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09-28-2019 at 01:28 PM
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Arcade Retro Clock: OutBreak!

Today I would like to focus on OutBreak! which is game #8 on the Arcade Retro Clock. Since this is the most recent game, it is the most advanced in terms of game mechanics.

I don't have any professional video game programming experience, so everything you see here was from my own designs. I likely re-invented many wheels, but that is not the point of this project. Innovation, creation, and challenging myself to be better are the goals.

I have an object called VirusWorld which has many methods/functions. It also contains other objects such as:

Playfield - A customizable map of the virtual world. The playfield for VirusWorld is currently 16x16 but is scrollable if it goes beyond the physical size of the display. Each virus in the game is stored on the playfield. If a viris is moving, it can look at the XY co-ordinates of the Playfield, and access the object there (only one object fits) and see what its properties are.

DisplayWindow - that causes a 16x16 window to be written to the display buffer. Every object in a 16x16 grid of the Playfield is examined to see the color, and that color is drawn to the buffer.

DisplayWindowWithSprite - This is a variation of the DisplayWindow function. I have a clock sprite that slowly slides onto the screen every X seconds. After the playfield is written to the buffer, the clock sprite overwrites a section of the buffer, depending on its current location.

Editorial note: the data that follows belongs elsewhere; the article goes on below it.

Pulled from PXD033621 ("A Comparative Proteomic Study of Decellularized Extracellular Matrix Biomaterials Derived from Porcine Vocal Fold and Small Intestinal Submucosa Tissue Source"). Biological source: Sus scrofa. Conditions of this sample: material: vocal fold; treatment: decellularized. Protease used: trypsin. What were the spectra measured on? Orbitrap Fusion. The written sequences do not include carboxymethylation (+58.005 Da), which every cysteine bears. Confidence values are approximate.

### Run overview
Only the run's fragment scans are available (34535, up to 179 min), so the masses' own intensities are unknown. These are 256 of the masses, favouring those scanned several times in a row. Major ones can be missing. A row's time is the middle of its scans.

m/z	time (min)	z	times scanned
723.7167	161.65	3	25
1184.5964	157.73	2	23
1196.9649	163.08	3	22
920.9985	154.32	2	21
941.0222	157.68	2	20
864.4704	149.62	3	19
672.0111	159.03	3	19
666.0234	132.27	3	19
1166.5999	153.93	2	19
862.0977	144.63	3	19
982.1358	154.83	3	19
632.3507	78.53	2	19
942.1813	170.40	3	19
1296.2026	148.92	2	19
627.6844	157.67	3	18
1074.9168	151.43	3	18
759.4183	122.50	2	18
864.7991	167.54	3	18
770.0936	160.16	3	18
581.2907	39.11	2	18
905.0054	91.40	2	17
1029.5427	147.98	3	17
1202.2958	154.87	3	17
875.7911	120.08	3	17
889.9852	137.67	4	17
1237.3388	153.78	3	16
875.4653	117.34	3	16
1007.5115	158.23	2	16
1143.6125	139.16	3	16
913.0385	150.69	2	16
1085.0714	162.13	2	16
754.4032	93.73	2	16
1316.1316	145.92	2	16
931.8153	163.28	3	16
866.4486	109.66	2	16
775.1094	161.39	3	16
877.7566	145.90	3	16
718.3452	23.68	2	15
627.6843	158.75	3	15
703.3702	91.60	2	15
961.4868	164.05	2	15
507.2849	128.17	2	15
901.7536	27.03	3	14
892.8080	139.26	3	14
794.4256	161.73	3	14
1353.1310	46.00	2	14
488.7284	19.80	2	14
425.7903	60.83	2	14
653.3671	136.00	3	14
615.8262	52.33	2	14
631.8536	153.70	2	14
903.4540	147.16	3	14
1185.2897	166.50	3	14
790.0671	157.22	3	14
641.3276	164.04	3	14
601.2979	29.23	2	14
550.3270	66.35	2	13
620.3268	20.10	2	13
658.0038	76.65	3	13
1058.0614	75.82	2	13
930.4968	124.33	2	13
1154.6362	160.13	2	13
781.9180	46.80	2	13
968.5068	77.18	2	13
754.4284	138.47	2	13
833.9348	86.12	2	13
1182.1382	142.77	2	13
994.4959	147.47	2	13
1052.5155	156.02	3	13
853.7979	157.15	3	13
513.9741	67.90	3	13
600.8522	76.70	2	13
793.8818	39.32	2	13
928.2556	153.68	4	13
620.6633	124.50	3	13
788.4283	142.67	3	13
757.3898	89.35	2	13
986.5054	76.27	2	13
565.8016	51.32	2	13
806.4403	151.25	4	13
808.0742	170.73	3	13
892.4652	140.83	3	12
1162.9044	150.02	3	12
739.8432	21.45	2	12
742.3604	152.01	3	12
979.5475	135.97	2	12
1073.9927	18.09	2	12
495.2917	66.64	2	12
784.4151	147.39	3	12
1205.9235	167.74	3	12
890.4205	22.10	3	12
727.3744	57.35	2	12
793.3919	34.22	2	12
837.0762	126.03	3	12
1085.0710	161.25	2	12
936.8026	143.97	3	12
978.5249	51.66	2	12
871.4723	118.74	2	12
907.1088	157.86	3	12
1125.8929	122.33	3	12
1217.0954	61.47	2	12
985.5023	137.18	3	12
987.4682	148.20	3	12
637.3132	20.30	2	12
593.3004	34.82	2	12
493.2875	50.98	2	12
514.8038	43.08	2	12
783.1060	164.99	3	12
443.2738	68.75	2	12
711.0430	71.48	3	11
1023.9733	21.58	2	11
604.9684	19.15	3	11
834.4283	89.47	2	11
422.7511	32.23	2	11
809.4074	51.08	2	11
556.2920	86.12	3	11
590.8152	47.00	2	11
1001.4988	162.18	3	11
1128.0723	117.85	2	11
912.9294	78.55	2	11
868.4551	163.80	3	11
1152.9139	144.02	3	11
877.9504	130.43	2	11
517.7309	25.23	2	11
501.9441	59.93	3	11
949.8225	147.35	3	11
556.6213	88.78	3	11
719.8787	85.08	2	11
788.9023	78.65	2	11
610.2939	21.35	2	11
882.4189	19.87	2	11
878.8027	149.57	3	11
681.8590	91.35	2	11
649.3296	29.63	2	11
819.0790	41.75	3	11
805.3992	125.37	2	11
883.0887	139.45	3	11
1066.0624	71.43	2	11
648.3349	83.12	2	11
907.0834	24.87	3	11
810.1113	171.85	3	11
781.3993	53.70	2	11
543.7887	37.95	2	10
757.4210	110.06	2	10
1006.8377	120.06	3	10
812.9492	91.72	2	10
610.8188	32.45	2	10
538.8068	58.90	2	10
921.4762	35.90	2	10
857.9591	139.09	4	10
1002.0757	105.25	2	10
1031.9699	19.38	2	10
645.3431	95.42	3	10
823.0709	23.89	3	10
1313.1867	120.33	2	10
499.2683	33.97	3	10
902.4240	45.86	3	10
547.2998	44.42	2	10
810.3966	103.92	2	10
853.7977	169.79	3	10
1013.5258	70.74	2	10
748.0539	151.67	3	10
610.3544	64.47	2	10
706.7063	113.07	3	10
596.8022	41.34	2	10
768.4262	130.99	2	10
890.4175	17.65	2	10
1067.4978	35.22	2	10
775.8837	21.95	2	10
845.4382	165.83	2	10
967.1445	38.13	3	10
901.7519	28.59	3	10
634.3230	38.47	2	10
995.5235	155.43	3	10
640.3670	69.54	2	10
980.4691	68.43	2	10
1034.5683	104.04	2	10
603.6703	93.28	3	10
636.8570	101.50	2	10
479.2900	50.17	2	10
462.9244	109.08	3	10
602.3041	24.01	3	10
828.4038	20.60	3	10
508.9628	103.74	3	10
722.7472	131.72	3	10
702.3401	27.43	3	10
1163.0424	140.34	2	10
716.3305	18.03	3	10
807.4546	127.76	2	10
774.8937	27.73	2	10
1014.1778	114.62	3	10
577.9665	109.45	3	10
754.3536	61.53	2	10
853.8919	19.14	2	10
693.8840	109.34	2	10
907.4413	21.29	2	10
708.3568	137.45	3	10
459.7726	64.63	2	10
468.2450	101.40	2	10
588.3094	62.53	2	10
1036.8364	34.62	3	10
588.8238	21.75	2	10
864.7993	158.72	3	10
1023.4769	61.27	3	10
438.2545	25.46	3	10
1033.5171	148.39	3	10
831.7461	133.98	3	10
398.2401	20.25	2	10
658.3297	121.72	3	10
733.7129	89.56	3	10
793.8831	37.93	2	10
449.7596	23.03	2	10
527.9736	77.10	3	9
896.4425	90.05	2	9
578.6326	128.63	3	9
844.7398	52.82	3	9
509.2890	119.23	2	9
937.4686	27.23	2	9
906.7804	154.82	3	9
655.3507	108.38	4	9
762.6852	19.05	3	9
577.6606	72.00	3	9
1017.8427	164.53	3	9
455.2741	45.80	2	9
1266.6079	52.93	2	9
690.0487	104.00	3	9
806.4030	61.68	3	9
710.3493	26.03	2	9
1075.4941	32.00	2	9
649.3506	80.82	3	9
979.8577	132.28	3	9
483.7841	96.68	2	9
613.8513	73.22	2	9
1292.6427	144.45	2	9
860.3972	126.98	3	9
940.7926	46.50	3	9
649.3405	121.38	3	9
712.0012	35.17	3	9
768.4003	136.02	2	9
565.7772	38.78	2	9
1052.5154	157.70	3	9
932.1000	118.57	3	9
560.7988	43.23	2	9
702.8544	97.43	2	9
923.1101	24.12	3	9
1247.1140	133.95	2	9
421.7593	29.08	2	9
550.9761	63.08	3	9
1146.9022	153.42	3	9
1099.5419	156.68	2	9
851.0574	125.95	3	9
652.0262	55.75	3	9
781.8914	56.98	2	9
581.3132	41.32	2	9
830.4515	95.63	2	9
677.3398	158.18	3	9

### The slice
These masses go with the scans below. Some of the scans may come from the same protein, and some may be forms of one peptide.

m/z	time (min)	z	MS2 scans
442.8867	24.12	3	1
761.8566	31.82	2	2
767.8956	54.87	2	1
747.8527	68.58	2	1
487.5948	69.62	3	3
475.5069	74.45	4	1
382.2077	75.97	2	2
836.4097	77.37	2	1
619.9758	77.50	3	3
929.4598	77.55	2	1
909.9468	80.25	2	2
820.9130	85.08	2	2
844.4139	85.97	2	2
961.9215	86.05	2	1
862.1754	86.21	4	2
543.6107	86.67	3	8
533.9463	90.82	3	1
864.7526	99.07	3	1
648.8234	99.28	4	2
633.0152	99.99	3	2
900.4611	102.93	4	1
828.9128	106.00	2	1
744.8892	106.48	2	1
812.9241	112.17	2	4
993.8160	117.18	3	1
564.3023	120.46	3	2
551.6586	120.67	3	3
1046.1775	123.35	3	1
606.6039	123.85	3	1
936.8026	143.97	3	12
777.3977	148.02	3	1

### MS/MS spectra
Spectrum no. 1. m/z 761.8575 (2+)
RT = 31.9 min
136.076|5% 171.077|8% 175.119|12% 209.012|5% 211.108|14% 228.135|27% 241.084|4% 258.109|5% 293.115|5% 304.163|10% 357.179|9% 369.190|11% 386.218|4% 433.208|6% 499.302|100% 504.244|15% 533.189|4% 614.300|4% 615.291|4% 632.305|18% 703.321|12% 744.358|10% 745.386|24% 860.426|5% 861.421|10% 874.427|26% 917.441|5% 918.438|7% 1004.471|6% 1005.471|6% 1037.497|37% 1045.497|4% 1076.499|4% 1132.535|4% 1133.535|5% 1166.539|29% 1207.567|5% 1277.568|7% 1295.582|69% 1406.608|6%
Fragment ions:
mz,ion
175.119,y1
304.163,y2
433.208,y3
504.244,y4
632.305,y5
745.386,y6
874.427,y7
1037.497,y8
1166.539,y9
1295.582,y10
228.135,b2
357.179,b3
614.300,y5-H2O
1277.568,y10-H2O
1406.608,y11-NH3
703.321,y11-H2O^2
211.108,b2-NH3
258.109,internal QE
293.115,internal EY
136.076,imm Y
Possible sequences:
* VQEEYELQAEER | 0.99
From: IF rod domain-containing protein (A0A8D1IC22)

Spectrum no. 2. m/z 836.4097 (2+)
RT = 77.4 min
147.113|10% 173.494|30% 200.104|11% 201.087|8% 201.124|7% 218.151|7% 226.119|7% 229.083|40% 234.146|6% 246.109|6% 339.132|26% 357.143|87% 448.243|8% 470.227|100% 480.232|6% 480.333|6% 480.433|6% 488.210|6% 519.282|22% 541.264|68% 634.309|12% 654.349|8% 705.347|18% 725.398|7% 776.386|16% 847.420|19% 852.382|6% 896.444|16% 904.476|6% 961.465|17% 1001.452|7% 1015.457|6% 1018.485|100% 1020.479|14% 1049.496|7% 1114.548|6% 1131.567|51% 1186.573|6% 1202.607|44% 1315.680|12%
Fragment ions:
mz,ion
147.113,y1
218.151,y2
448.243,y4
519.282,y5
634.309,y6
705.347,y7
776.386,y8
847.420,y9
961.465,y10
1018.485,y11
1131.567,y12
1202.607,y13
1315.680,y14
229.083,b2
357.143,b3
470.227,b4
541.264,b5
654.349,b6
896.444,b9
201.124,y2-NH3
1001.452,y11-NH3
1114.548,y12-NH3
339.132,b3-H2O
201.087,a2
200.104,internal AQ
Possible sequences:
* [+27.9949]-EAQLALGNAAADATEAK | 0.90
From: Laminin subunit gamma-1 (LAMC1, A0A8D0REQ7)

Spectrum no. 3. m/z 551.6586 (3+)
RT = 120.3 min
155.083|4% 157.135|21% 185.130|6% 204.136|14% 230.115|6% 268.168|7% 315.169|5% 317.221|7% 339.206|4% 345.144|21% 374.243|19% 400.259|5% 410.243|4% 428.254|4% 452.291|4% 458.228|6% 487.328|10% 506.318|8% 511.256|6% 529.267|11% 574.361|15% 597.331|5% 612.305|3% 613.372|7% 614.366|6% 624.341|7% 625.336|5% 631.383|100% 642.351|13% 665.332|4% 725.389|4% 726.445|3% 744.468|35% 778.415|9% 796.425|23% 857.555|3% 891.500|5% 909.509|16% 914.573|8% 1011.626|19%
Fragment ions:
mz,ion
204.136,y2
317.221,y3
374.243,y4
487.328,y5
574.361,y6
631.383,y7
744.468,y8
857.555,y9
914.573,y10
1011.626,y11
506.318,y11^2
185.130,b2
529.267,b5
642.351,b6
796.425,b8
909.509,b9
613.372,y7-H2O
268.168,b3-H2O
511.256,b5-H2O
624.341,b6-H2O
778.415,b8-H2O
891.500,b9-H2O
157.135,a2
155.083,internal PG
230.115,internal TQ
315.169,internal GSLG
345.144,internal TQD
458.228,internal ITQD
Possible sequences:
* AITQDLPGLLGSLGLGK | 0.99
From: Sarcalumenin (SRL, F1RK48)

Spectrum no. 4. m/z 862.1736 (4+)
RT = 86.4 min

More games to tweak!

  1. datagod's Avatar

    Drawing maps are pretty cool. DinnerPlate is an object instance of VirusWorld. I'll go through and cleanup the names when I am finished.

    Map[x][y] is a two dimensional array (in python it is lists, not arrays, sorta. I can make things work, I don't necessarily understand all the nuances). Visually I lay it out as in the photo above. Each integer represents a color fro m1-36. The LEDs are RGB, but I have pre-defined 36 colors because they are pretty and that's how I roll.

    This particular map is 18x18 which allows me to create a border on the playfield that is not visible. I don't scroll this map, it is just drawn from [1][1]. That gives the viruses more room to move. Other maps have walls around the outside. it is great to be flexible.

    On the 8x8 version of the display, I have a 64x64 map, and a window scrolls around looking at what each virus is up to. It is super cool, but on the big screen I didn't bother (yet).

  2. datagod's Avatar

    @Jace Hall We should talk about a special Twin Galaxies branded clock. Limited edition. :)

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